Thanks for Mark Emberton’s article. I still have the option to go back to UCLH, just thought a second opinion no bad thing. The US papers do show a significant recurrence after HIFU, but then, as you say, you can always have more, or something different! Thanks for sharing your experience. We have a good train service to Kings Cross too.

User
Posted 01 Oct 2019 at 14:25

The general view is that there is not a lot of difference between the effectiveness of various radical treatments for which men are suitable. However there are of of course major differences in the way the treatment is applied and it's potential and varying side effects. There is so much information about about surgery and various forms of radiation that I referred more to HIFU which is less well known, because I researched it and had it (following failed RT), not because I believe it is better than other treatments other than having milder side effects and being repeatable. I wouldn't be swayed by the early American results because HIFU now stands comparison with other treatments for suitable men. TULSA PRO is a similar procedure that may prove even better (I leave you to investigate it).https://community.prostatecanceruk.org/posts/t21556-TULSA-PRO-V-HIFU

UCLH provides excellent treatment but from my experience and others who have commented on here, their admin has been shown to be poor on a number of occasions - so needs patients to check everything very carefully.

Edited by member 01 Oct 2019 at 14:34  | Reason: Not specified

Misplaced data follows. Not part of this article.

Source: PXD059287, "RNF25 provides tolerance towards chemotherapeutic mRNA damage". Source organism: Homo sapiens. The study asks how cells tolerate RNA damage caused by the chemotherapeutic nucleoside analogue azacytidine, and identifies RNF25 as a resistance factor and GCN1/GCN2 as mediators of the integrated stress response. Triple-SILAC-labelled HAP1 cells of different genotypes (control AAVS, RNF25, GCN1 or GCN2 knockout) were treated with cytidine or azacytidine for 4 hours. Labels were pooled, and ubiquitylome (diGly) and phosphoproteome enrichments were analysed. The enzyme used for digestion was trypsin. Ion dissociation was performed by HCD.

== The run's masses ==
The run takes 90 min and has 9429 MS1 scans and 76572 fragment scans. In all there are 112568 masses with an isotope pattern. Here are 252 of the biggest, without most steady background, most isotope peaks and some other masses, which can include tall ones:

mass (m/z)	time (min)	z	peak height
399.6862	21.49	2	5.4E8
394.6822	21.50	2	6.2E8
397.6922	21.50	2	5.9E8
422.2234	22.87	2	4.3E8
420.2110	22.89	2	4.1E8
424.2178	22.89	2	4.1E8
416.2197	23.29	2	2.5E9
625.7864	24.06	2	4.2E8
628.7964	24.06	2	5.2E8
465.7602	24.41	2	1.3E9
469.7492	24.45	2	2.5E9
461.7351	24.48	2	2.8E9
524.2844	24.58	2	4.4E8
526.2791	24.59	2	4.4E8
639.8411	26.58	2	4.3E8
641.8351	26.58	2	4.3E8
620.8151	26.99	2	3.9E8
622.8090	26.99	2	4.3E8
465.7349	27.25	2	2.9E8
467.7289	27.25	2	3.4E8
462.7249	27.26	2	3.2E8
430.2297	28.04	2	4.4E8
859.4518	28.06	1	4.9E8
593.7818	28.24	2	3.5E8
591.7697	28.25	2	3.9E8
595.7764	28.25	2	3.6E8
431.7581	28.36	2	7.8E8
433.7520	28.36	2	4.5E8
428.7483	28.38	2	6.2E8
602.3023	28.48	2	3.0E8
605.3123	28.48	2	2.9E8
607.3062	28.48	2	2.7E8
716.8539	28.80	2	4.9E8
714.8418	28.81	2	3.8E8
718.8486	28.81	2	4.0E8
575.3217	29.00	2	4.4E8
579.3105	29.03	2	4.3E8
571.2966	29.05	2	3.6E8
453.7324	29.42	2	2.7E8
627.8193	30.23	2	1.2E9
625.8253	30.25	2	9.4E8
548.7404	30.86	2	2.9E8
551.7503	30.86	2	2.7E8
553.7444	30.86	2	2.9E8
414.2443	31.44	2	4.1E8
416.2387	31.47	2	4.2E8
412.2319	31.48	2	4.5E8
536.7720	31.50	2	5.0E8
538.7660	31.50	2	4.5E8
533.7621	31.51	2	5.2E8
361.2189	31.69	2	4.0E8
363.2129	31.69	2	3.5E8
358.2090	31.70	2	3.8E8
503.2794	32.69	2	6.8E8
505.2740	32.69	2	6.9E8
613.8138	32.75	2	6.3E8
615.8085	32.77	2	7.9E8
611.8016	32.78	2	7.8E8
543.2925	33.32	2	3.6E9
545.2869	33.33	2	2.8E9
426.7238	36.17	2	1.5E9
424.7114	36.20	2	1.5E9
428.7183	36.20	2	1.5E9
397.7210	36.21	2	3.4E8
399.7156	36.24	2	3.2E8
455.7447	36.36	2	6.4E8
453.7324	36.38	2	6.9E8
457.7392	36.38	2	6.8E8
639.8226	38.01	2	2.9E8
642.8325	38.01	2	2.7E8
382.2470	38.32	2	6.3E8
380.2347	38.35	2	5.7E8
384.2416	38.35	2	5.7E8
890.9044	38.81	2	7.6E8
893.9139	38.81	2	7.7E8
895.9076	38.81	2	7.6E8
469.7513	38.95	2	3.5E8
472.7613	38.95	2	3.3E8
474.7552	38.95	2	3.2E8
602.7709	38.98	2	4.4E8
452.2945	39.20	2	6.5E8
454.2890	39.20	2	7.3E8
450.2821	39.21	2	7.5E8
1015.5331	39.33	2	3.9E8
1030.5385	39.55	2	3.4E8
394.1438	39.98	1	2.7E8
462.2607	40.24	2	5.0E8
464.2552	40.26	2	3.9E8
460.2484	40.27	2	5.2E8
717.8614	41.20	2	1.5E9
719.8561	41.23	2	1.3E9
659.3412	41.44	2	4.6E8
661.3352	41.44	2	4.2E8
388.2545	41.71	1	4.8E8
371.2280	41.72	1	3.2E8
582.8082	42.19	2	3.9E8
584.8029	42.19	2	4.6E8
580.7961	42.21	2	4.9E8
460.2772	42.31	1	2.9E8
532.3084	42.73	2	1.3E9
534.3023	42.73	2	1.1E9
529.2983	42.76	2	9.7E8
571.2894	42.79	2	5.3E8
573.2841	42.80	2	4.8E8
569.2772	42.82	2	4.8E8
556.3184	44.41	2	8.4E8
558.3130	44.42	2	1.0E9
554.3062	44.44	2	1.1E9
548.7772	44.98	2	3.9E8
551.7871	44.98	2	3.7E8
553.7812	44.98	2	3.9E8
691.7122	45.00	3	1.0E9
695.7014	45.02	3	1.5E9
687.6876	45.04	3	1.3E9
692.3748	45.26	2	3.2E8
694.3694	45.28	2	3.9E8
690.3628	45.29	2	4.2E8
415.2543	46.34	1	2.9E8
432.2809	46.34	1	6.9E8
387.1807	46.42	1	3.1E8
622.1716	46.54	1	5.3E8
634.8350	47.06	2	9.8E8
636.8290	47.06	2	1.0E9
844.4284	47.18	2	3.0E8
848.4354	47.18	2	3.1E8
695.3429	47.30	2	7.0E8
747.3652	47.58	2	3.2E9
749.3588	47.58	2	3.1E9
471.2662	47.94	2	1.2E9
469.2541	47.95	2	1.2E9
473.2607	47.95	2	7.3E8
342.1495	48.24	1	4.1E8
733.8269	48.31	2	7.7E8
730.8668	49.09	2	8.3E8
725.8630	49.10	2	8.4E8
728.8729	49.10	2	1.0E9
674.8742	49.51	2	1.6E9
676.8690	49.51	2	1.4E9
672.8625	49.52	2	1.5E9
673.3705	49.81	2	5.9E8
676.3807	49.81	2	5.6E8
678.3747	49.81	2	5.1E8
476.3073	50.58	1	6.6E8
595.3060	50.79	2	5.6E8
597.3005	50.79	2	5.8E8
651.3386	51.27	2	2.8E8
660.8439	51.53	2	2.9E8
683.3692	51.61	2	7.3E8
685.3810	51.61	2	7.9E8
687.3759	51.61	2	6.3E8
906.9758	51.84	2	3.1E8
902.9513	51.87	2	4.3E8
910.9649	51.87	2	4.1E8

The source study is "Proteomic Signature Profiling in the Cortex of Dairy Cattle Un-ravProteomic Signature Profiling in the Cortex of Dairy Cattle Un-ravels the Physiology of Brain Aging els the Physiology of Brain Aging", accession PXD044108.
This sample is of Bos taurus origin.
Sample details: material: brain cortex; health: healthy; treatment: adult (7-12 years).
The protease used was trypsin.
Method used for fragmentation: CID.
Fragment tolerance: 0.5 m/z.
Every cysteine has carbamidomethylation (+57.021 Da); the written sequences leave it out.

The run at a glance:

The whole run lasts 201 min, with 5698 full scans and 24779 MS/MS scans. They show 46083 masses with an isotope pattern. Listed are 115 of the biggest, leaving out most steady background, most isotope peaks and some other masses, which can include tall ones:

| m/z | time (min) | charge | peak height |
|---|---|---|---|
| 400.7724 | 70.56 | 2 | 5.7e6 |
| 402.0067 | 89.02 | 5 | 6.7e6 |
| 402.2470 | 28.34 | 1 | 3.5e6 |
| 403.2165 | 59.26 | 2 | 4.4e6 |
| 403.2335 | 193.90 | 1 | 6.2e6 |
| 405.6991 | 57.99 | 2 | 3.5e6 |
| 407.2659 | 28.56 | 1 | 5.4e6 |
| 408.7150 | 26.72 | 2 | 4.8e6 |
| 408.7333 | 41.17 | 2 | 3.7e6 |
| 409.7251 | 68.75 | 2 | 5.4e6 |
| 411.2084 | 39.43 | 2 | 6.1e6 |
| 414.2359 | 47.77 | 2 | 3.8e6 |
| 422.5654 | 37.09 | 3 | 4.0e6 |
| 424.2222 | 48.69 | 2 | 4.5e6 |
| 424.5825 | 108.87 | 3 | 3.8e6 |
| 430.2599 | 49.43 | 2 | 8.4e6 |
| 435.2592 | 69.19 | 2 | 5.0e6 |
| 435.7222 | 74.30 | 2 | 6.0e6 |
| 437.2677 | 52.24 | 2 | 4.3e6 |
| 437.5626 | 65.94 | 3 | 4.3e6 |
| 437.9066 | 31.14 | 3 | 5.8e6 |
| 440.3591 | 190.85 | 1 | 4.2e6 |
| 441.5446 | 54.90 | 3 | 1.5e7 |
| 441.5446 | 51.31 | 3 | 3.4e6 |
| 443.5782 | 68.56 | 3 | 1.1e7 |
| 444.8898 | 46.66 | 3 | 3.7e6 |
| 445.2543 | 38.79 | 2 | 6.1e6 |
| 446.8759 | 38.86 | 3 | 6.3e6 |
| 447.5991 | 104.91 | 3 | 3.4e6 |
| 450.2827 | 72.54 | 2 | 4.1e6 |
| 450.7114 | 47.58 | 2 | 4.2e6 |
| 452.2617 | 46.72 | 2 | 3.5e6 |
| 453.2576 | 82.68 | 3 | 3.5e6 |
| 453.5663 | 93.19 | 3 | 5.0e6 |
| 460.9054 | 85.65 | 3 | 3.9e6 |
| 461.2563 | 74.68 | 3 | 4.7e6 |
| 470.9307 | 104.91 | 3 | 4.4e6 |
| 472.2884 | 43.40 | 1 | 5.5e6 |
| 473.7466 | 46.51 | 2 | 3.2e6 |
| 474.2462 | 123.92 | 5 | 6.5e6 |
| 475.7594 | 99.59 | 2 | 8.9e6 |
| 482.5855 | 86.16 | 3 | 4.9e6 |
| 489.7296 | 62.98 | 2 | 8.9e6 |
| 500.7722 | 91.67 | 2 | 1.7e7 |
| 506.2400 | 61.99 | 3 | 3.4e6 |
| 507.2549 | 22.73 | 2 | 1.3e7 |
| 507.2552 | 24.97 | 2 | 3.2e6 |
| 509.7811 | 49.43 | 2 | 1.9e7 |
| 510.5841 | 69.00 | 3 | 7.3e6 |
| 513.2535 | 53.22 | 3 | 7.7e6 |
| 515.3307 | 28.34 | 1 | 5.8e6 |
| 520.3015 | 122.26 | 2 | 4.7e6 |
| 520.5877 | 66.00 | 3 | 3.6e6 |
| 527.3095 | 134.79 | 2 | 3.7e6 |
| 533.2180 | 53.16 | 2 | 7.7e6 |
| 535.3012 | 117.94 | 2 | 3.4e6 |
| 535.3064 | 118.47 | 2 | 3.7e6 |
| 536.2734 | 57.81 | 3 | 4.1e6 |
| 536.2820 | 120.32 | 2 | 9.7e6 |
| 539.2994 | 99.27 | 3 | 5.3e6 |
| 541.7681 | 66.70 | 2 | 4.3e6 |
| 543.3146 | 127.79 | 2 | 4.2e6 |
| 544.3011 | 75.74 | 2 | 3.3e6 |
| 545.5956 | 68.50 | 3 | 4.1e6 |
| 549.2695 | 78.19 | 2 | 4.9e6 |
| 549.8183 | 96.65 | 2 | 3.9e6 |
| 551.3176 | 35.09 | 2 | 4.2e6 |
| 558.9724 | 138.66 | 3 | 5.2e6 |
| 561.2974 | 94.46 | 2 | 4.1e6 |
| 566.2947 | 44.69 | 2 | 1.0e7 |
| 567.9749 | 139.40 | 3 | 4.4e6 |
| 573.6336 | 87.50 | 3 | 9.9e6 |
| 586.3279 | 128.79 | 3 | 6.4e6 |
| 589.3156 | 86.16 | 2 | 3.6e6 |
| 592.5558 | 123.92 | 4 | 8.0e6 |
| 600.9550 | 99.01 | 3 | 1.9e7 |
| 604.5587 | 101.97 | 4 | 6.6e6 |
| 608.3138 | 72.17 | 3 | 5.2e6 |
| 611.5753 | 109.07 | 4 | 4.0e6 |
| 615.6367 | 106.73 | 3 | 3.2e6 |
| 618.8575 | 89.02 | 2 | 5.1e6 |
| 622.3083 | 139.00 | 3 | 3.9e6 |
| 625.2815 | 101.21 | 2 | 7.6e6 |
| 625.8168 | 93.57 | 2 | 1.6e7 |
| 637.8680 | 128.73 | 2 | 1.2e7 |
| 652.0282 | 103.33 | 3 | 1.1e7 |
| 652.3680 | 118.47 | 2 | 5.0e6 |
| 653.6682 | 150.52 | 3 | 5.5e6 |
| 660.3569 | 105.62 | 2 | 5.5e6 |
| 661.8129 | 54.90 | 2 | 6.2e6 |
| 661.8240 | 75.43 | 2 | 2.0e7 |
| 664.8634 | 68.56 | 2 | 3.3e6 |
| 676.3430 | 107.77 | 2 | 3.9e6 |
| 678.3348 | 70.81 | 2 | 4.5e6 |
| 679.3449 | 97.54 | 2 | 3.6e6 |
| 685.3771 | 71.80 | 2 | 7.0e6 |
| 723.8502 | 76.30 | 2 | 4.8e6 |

Barry
User
Posted 26 Jun 2020 at 22:19
It will be really useful if you can keep updating your thread leading up to and after you have had HIFU - going into it knowing that it might need to be repeated is a risk but at 78 and with the challenges of a long round trip for normal radiotherapy, I can see why you are taking the HIFU route. Very exciting for those who will follow in the future as there is so little data to support it as a primary treatment at the minute.

Best of luck to you.

"Life can only be understood backwards; but it must be lived forwards." Soren Kierkegaard

User
Posted 27 Jun 2020 at 14:14

I found the Bars Statlock really useful post op. I out the 2nd on my other thigh so I could ‘load balance’ the wear and tear on my poor urethra opening. Worked well and didn’t budge. http://www.bardmedical.co.uk/STATLOCKFoleyStabilisationDevice

User
Posted 27 Jun 2020 at 16:49

Doctor D

Good advice from TechGuy about Bard statlock device, remove them after 7 days ,they can burn / irritate the skin. Not all catheters fit the statlocks you will need to check. I also use thigh straps, and leg sleeves. At night I attach the night bag to the leg bag and attach the night bag tube to a thigh strap around my ankle, you could wear PJ bottoms, but a bit hot at present.  Make sure all connections are tight even the ones the nurses do. Ask for some instilagel or hydrocaine, some trusts have stopped using it in catheter care due to adverse reactions. Oddly their protocol says do not use it unless the patient insists ??

Wear snug, but not tight underwear and perhaps a light pad in case of by passing or leaking.

Hope all goes well.

Thanks Chris

 

 

Edited by member 27 Jun 2020 at 17:55  | Reason: Not specified

User
Posted 27 Jun 2020 at 17:23